After Jesus had spoken these words, he went out with his disciples across the Kidron valley to a place where there was a garden. (John 18)
(Flowers outside our office…care of Hope Mission's Women's Centre)
Perhaps you've heard me quote this line from Emily Dickinson before, if so, forgive me. But it's a favorite. She said that the only commandment she was ever able to keep was, "Consider the lilies…".
Now you might think that lily-consideration is child's play and you would be correct. That, I think, is the point. I love that Emily was able to remain child-like. And you know how Jesus felt about children.
Quite possibly, in the particularity and in the essence of this "consider the lilies" commandment, are kept all the others.
In her book, Wisdom Distilled from the Daily, Joan Chittister relays this story:
"There are three stages of spiritual development," a teacher taught. "the carnal, the spiritual, and the divine.
"What is the carnal stage?" the disciple asked.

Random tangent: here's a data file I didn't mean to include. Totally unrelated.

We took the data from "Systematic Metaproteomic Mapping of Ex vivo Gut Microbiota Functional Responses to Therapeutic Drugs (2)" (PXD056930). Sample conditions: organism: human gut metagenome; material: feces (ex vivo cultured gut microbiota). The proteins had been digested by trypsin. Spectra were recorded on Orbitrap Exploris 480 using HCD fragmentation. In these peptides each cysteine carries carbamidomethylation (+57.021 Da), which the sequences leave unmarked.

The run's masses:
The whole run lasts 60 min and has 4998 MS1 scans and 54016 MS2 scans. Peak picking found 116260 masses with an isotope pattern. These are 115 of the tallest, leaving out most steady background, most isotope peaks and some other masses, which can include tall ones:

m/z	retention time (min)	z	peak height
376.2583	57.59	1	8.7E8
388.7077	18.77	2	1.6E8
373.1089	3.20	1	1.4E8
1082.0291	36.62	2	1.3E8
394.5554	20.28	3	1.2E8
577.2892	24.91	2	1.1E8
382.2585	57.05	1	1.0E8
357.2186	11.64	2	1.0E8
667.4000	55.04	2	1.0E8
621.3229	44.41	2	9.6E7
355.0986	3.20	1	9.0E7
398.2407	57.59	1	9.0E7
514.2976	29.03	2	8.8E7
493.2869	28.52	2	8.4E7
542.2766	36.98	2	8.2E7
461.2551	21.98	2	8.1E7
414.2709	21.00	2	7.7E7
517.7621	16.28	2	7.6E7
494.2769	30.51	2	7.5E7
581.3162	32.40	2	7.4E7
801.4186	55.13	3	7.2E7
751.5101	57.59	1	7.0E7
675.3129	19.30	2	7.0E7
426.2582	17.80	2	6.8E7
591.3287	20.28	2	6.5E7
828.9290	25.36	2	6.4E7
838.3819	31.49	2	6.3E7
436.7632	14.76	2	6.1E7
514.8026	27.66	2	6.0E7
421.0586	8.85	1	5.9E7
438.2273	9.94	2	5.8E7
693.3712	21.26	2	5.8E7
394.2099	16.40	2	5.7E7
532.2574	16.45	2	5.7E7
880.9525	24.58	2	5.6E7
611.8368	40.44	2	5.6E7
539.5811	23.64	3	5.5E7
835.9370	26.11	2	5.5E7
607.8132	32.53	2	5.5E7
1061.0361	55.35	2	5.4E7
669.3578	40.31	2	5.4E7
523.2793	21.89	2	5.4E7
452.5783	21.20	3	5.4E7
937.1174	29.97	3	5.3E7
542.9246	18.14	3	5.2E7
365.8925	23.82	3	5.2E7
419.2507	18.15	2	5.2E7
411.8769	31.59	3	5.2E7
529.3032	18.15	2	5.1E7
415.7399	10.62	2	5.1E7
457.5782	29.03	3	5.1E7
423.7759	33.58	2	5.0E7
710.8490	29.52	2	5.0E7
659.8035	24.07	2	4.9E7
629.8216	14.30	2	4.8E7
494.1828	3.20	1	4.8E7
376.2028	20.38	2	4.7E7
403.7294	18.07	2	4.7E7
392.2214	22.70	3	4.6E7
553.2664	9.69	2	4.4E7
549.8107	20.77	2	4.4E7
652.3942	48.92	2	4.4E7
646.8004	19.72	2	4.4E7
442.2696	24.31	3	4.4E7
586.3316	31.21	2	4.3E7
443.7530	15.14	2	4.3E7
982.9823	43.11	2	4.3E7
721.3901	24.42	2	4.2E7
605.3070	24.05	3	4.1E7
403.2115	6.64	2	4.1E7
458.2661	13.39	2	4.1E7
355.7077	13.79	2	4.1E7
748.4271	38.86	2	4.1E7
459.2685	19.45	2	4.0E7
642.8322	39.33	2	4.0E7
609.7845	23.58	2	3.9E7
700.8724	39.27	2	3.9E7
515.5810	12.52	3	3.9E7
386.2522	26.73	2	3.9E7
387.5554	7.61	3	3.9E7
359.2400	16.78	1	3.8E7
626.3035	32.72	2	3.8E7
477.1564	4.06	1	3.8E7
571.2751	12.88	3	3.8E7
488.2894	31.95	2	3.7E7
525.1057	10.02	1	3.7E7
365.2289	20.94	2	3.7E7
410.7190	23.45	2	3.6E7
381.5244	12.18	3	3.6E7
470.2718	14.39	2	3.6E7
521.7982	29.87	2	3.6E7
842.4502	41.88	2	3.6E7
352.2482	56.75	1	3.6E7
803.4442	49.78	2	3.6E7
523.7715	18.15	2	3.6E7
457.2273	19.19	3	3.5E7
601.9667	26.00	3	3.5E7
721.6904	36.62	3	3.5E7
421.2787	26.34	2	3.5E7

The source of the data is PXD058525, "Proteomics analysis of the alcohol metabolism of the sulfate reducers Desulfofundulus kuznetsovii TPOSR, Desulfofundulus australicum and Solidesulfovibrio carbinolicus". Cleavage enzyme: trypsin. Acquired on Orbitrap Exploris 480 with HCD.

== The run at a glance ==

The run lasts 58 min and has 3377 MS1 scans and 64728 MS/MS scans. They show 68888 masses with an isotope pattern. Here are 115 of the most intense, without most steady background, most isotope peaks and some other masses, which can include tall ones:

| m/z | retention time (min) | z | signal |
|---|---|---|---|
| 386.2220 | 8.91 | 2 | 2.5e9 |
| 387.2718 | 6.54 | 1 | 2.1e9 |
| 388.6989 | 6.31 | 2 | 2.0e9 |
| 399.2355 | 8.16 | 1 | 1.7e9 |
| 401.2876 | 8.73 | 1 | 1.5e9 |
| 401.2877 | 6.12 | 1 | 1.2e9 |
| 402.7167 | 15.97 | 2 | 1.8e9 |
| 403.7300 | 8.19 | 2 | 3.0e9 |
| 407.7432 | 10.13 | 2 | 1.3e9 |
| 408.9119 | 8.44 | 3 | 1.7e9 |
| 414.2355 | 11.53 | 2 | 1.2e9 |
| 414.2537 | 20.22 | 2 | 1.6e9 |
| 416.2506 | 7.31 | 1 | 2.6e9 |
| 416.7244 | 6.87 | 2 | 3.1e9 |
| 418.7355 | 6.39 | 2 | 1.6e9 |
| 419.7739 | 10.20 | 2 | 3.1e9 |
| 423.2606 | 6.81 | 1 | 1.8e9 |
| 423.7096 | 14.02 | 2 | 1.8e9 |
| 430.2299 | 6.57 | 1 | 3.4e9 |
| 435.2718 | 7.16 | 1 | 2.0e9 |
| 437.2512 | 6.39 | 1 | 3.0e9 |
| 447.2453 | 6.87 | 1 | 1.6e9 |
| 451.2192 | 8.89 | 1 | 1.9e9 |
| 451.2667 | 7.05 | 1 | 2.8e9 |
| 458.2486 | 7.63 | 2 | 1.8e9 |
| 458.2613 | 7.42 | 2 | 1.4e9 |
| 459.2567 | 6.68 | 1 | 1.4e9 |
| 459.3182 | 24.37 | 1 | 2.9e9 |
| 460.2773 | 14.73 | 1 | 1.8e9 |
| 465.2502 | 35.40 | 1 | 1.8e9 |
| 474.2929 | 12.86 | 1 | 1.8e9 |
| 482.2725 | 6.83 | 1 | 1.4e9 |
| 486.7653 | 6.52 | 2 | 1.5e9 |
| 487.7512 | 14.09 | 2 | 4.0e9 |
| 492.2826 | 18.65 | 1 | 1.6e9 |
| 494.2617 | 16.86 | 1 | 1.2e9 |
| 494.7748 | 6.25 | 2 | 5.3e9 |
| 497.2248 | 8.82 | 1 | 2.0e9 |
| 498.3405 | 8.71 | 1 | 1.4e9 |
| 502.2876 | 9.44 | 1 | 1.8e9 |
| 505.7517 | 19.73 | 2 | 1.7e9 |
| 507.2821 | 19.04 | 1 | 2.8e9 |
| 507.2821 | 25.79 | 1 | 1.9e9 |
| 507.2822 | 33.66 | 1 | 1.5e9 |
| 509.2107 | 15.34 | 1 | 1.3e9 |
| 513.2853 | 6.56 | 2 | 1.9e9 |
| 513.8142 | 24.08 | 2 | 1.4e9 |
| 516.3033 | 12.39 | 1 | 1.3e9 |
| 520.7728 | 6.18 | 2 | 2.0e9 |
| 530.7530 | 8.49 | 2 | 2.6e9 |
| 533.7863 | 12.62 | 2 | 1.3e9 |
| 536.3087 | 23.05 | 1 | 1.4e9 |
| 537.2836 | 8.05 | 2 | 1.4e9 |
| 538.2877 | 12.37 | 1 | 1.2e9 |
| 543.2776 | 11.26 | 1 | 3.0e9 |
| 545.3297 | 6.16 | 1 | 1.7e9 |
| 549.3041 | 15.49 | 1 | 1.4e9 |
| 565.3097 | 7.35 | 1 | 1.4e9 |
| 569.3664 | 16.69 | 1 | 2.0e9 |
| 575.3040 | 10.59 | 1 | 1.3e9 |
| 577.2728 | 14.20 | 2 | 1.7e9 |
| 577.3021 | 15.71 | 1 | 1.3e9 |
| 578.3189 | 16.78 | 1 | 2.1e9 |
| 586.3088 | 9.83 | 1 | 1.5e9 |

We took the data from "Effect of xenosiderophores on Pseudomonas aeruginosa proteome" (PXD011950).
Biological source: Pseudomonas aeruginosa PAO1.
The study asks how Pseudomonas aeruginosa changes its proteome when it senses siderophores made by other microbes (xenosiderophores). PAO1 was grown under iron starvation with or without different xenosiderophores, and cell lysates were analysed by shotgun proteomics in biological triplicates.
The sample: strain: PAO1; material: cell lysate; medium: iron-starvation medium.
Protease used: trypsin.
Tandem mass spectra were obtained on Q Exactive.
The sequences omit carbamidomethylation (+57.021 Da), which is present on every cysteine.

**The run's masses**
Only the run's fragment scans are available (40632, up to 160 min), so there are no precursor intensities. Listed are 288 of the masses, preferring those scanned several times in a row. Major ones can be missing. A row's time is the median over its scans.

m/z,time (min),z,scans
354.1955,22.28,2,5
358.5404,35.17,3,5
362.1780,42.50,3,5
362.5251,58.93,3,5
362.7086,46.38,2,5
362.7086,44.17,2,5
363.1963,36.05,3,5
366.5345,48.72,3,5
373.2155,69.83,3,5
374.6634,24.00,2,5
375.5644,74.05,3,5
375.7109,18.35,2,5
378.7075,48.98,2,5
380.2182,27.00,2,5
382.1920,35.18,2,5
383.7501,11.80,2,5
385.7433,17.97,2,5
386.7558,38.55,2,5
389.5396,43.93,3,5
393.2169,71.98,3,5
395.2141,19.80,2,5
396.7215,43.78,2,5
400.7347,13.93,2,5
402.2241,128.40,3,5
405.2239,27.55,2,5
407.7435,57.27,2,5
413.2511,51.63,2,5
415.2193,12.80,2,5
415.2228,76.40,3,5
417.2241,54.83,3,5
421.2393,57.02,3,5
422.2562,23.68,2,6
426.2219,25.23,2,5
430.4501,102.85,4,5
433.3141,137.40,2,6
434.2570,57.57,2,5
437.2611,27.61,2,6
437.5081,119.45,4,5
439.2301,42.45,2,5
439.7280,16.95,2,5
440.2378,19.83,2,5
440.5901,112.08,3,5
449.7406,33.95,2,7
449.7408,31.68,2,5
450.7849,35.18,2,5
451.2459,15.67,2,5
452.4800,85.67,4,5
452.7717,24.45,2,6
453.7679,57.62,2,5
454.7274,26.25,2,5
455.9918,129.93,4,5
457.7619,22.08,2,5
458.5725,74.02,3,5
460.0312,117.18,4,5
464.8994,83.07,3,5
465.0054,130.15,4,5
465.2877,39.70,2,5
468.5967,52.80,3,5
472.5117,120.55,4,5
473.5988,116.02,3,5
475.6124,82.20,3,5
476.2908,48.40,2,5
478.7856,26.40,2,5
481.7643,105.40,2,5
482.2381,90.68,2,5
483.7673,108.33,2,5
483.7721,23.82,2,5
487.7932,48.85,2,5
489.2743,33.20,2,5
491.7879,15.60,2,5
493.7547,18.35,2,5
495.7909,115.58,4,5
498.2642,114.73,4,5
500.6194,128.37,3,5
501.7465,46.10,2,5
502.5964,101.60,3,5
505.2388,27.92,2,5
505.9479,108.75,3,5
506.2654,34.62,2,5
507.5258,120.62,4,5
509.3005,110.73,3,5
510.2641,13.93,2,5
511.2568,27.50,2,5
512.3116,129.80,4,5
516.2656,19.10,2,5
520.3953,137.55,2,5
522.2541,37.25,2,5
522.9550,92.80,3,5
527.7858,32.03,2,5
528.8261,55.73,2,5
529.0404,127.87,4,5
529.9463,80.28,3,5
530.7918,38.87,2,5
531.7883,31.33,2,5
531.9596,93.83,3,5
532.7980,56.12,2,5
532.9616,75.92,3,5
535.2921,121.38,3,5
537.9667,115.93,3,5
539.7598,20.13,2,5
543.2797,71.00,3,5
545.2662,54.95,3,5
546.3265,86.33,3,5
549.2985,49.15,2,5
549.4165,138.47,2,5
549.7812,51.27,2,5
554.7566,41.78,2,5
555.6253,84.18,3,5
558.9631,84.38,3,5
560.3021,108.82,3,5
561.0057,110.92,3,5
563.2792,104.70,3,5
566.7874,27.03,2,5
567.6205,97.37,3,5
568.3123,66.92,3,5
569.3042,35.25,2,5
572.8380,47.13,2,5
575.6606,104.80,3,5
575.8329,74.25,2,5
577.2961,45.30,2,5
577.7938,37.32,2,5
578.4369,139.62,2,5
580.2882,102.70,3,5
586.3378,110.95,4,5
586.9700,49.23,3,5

"That's the stage," the teacher said, "when trees are seen as trees and mountains are seen as mountains."
"And the spiritual?" the disciple asked eagerly.
"That's when we look more deeply into things. Then trees are no longer trees and mountains are no longer mountains," the teacher answered.
"And the Divine?" the disciple asked breathlessly. "Ah," the teacher said with a smile. "That's enlightenment–when the trees become trees again and the mountains become mountains."
The story shows the movement of self from self-consciousness, through a tearing away from the self-as-object, to a true consciousness. That is, it's a movement toward innocence. It's a movement away from the division of sacred and profane. In this "movement" epiphanies are possible every day.
Our temptation will always be to look for and to expect the Divine in the grand things of life, the visually and audibly impressive, the things that bring us to our feet emotionally. But when we follow the movements of Jesus, his welcome of women and children in a culture where only men counted, his days in the desert, his long silent years in Nazareth, we are taught, once again, to invert our deeply held assumptions of worth and value, station and position.
Perhaps our spiritual health is finally dependent on our not forgetting that God is present in the seemingly insignificant, that he hides in the defenseless and in the ordinary. Jesus habitually reminds us that God’s Kingdom is an upside down one.
The idea of God in weak things, in simple things, in waste places, is, well, ignoble. But we know that the real turning point in history, as Fredrick Buechner has said, "wasn't the day the wheel was invented or Rome fell, but the day a boy was born to a couple of Jews."